However, as Kevin Good told a pack house at the annual CattleFax outlook seminar during the 2016 Cattle Industry Convention in San Diego, Calif., that expansion will continue at a slower pace than the aggressive push we saw in 2015.
That’s because of the cyclical pressures that cattle producers will feel in the next few years. As the industry grows cattle numbers, supplies will grow as well. In fact, CattleFax predicts a roughly 3% increase in fed cattle slaughter in 2016 and cow slaughter up about 4%. Carcass weights will flatten out after a sharp climb in 2015, with most of the year-over-year increase in beef production coming in the second half of the year, Good says.
“Taking in that production forecast and rolling in exports up 3% and imports down 8%, per-capita supplies for the year will only beef slightly above year-ago levels. So the take-home message is that beef supplies are friendly for the market.”
But those supplies will grow as the cattle cycle winds its way upward. But the worst is behind us. In fact, Good says, “The supply shock was last year. Yes, the trend works against us as we move forward this year and the next couple of years. But we had the supply shock and with that supply shock, we also had a price shock.”
So, while beef producers can look forward to cyclically down-trending prices, the slope may be manageable. Looking at the calf market, Good predicts a $195 per cwt average for the year, with prices bouncing between $150 per cwt on the low end and peaking around $215. “We would expect to have the highs in the spring, green grass fever as we typically do, then move lower into the fall.” But he issues a warning: “We’ve got to recognize, as we work into bigger supplies of calves, that long-term trend is going to be a little soft as we go forward.”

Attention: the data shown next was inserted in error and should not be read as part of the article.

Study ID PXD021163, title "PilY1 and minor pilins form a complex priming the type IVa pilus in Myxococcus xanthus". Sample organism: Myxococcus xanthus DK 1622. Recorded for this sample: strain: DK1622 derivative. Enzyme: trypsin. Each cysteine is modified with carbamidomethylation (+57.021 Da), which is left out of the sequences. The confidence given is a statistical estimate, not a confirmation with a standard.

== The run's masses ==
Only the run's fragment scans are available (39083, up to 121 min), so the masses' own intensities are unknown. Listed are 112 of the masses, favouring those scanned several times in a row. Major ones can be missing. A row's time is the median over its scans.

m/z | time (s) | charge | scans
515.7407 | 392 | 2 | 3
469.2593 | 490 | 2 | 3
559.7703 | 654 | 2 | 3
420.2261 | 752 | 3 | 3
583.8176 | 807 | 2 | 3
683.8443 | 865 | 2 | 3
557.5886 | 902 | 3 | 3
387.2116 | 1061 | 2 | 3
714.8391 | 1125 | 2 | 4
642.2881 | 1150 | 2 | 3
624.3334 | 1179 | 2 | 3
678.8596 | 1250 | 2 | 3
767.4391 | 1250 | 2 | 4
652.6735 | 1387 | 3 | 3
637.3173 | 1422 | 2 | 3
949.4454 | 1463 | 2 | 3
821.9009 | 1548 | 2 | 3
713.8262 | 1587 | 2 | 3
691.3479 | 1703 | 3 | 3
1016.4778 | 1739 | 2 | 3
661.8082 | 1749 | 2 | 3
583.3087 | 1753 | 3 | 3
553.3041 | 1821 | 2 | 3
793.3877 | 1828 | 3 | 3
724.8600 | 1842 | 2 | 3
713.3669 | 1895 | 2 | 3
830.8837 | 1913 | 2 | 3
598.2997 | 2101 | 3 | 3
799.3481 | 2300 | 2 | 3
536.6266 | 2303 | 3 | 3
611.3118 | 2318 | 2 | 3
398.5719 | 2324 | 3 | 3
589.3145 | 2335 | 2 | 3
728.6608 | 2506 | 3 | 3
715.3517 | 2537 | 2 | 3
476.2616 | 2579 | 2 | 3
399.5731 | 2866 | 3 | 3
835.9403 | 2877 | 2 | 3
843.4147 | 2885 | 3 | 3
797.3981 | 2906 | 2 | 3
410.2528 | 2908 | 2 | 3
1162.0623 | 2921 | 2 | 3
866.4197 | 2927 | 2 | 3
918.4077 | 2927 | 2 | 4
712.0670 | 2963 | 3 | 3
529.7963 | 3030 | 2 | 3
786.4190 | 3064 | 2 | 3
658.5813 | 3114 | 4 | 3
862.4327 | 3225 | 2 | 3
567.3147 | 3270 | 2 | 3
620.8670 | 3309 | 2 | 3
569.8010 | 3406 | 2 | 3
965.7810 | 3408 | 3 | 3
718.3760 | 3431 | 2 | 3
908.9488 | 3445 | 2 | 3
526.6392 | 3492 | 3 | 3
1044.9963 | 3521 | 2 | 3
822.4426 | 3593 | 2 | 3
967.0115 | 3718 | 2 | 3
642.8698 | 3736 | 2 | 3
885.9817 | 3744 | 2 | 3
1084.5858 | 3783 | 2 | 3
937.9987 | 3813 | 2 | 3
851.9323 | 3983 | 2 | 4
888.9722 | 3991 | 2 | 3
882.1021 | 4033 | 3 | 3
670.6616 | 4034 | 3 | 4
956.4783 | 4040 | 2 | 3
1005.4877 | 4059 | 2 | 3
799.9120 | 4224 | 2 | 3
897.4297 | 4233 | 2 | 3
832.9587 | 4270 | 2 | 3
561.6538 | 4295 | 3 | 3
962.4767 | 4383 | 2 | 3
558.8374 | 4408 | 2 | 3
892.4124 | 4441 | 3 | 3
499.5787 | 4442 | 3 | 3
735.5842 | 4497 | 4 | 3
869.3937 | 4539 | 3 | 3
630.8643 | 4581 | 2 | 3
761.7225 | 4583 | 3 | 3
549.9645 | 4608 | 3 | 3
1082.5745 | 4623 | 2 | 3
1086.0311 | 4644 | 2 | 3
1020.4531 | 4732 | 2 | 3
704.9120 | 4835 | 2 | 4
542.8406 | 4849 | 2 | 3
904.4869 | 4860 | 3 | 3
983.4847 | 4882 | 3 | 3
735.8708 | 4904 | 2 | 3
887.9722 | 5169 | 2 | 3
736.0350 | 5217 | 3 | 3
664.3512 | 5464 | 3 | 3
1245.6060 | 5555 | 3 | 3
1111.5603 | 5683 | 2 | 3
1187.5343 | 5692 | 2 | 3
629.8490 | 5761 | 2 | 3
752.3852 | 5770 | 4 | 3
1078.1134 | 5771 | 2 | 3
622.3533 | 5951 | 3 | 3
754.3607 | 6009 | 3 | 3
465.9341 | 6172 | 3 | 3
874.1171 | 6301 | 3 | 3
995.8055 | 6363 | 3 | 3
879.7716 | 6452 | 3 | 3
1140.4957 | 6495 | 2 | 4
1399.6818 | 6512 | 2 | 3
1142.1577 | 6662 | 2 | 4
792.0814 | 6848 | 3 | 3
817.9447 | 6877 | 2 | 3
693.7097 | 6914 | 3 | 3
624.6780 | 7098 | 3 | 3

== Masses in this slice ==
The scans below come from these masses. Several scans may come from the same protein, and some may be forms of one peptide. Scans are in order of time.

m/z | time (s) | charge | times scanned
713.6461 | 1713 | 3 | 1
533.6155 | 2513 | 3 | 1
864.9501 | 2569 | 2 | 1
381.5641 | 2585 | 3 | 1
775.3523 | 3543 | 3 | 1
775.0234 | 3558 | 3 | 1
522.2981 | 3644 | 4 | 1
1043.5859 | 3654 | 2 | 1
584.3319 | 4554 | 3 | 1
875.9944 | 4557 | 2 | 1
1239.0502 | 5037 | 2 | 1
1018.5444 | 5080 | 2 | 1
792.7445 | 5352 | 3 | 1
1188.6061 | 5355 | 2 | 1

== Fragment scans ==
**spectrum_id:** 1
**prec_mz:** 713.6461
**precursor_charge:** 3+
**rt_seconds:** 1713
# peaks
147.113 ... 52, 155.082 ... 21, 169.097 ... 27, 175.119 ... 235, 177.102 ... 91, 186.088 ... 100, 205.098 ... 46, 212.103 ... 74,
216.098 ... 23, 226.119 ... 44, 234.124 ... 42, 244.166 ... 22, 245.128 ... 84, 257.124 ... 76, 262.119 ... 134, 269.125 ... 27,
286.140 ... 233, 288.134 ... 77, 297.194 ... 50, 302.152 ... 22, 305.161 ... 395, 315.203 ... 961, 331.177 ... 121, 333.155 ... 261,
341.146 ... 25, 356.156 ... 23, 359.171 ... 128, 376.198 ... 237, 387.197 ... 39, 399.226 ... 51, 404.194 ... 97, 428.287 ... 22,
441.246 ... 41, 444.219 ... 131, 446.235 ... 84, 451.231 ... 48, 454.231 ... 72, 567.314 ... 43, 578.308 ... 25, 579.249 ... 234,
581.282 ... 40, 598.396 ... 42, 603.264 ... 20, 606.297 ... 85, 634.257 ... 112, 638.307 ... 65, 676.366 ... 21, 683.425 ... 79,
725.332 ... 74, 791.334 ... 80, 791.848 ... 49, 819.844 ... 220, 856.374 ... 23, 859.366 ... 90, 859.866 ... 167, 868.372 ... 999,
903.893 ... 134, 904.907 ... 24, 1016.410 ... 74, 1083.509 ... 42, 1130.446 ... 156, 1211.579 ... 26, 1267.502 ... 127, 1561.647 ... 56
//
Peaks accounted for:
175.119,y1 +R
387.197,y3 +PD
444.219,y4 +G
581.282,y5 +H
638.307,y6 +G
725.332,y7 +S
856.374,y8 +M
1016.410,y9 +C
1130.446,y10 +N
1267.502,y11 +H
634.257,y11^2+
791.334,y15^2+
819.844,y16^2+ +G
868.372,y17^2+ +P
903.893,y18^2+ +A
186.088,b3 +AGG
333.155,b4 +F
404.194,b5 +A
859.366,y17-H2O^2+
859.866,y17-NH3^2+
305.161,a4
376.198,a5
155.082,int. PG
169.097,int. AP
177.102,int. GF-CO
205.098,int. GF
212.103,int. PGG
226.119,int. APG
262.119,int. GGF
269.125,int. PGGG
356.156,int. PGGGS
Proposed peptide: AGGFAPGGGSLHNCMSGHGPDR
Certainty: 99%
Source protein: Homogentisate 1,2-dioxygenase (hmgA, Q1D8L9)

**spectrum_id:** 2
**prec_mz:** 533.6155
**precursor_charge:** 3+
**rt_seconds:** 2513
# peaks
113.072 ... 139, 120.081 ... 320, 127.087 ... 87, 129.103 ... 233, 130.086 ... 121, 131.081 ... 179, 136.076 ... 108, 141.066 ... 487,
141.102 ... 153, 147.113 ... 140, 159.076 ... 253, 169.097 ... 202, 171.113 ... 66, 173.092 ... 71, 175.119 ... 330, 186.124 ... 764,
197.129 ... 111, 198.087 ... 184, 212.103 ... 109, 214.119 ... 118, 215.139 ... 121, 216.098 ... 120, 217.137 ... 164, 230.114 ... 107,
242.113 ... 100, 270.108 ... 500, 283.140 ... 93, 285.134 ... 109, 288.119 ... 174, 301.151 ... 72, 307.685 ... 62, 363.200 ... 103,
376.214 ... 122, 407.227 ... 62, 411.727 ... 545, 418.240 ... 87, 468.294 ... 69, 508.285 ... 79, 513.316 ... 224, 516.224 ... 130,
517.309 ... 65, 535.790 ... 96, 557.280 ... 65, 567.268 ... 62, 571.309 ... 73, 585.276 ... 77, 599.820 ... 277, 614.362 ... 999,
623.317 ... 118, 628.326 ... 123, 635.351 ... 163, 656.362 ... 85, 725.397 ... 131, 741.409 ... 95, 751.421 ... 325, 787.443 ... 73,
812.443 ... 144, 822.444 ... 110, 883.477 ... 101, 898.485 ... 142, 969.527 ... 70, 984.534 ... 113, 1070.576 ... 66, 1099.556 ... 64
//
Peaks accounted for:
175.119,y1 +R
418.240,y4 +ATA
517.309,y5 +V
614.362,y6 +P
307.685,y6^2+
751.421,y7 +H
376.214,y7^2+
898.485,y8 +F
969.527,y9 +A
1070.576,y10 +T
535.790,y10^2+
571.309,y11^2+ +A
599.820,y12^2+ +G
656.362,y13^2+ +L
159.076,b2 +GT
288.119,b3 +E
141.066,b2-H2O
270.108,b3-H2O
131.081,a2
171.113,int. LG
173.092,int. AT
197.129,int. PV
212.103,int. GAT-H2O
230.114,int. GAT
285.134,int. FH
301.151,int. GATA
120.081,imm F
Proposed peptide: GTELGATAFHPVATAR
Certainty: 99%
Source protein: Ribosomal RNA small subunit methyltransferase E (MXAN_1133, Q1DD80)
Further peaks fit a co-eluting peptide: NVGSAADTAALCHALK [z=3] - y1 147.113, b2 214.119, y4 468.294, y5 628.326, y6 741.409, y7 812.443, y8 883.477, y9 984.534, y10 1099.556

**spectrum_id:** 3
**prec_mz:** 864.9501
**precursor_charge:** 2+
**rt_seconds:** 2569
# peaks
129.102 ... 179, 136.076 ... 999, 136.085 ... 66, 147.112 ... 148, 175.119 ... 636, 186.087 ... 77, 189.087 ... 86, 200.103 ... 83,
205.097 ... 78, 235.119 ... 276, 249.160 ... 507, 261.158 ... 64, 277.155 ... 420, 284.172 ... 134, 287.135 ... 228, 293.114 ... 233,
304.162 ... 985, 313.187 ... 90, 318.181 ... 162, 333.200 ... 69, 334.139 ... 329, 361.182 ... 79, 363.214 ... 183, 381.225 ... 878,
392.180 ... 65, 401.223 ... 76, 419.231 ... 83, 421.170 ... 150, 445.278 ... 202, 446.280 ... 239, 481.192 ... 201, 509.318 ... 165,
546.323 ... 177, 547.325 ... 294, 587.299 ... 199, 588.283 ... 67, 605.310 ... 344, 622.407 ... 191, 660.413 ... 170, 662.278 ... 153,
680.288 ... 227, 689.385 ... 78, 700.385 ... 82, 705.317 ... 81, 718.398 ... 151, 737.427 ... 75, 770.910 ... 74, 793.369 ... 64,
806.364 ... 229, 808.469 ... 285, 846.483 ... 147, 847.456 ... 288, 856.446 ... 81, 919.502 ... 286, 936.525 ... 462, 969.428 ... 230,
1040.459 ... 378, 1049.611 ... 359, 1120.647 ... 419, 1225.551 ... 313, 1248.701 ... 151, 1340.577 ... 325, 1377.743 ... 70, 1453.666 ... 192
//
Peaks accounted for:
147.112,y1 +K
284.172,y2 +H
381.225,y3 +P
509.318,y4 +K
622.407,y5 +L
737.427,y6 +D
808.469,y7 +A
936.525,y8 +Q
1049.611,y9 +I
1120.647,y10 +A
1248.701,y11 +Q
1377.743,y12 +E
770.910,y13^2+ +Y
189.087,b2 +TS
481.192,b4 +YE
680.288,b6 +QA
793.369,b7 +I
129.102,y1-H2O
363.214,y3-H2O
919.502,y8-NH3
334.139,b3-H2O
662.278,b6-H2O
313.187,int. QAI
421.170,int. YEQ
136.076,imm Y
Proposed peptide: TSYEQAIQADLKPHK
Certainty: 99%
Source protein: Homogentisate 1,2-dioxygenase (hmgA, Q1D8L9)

For 750-pound yearlings, Good predicts the 2016 average will be $165 per cwt, with a range from $150 to $180. Given the forecast for corn to average $3.75 per bushel in 2016 and cattle feeders still bleeding from a brutal 2015 market, Good says cattle feeders will be looking to buy a better crush margin this year.
“All that rolls together and, on average, we’ll roll a yearling back about $40 to put some profit in the cattle feeder’s pocket,” Good says. “Also recognize in the years following where the cattle feeders lost a ton of money like we have the last 12 months, the feeder market typically does not have much of a spring rally. Typically it underperforms as we go through the first half of the year as the cattle feeder buckles down and buys a better breakeven.”
Given that, Good thinks the fed cattle market will be a little more kind to cattle feeders in 2016. He predicts cash fed cattle to average between $130 and $135 per cwt, with a bottom set in the fourth quarter of 2015 in the teens and low 20s and a spring high from $140 to $145 per cwt.
“We’re in a weather-influenced year and carcass weights are declining at a faster-than-normal clip from the fourth quarter to where we’re at today. It’s a combination of not only weather effects on cattle, but the fact that we are finally, for the first time in 12 months, starting to pull cattle forward instead of pushing cattle back. And when that occurs, especially if it occurs continuously, that’s very friendly for the market.”
For bred cows, Good thinks that nearly everyone recognizes that a $3,000 cow was a little pricy. “As we do the math and take 1.65 times the value of a 550-pound steer calf, the range is probably $1,600 to $1,900. As calf values move softer, we expect the bred price to move softer as well.”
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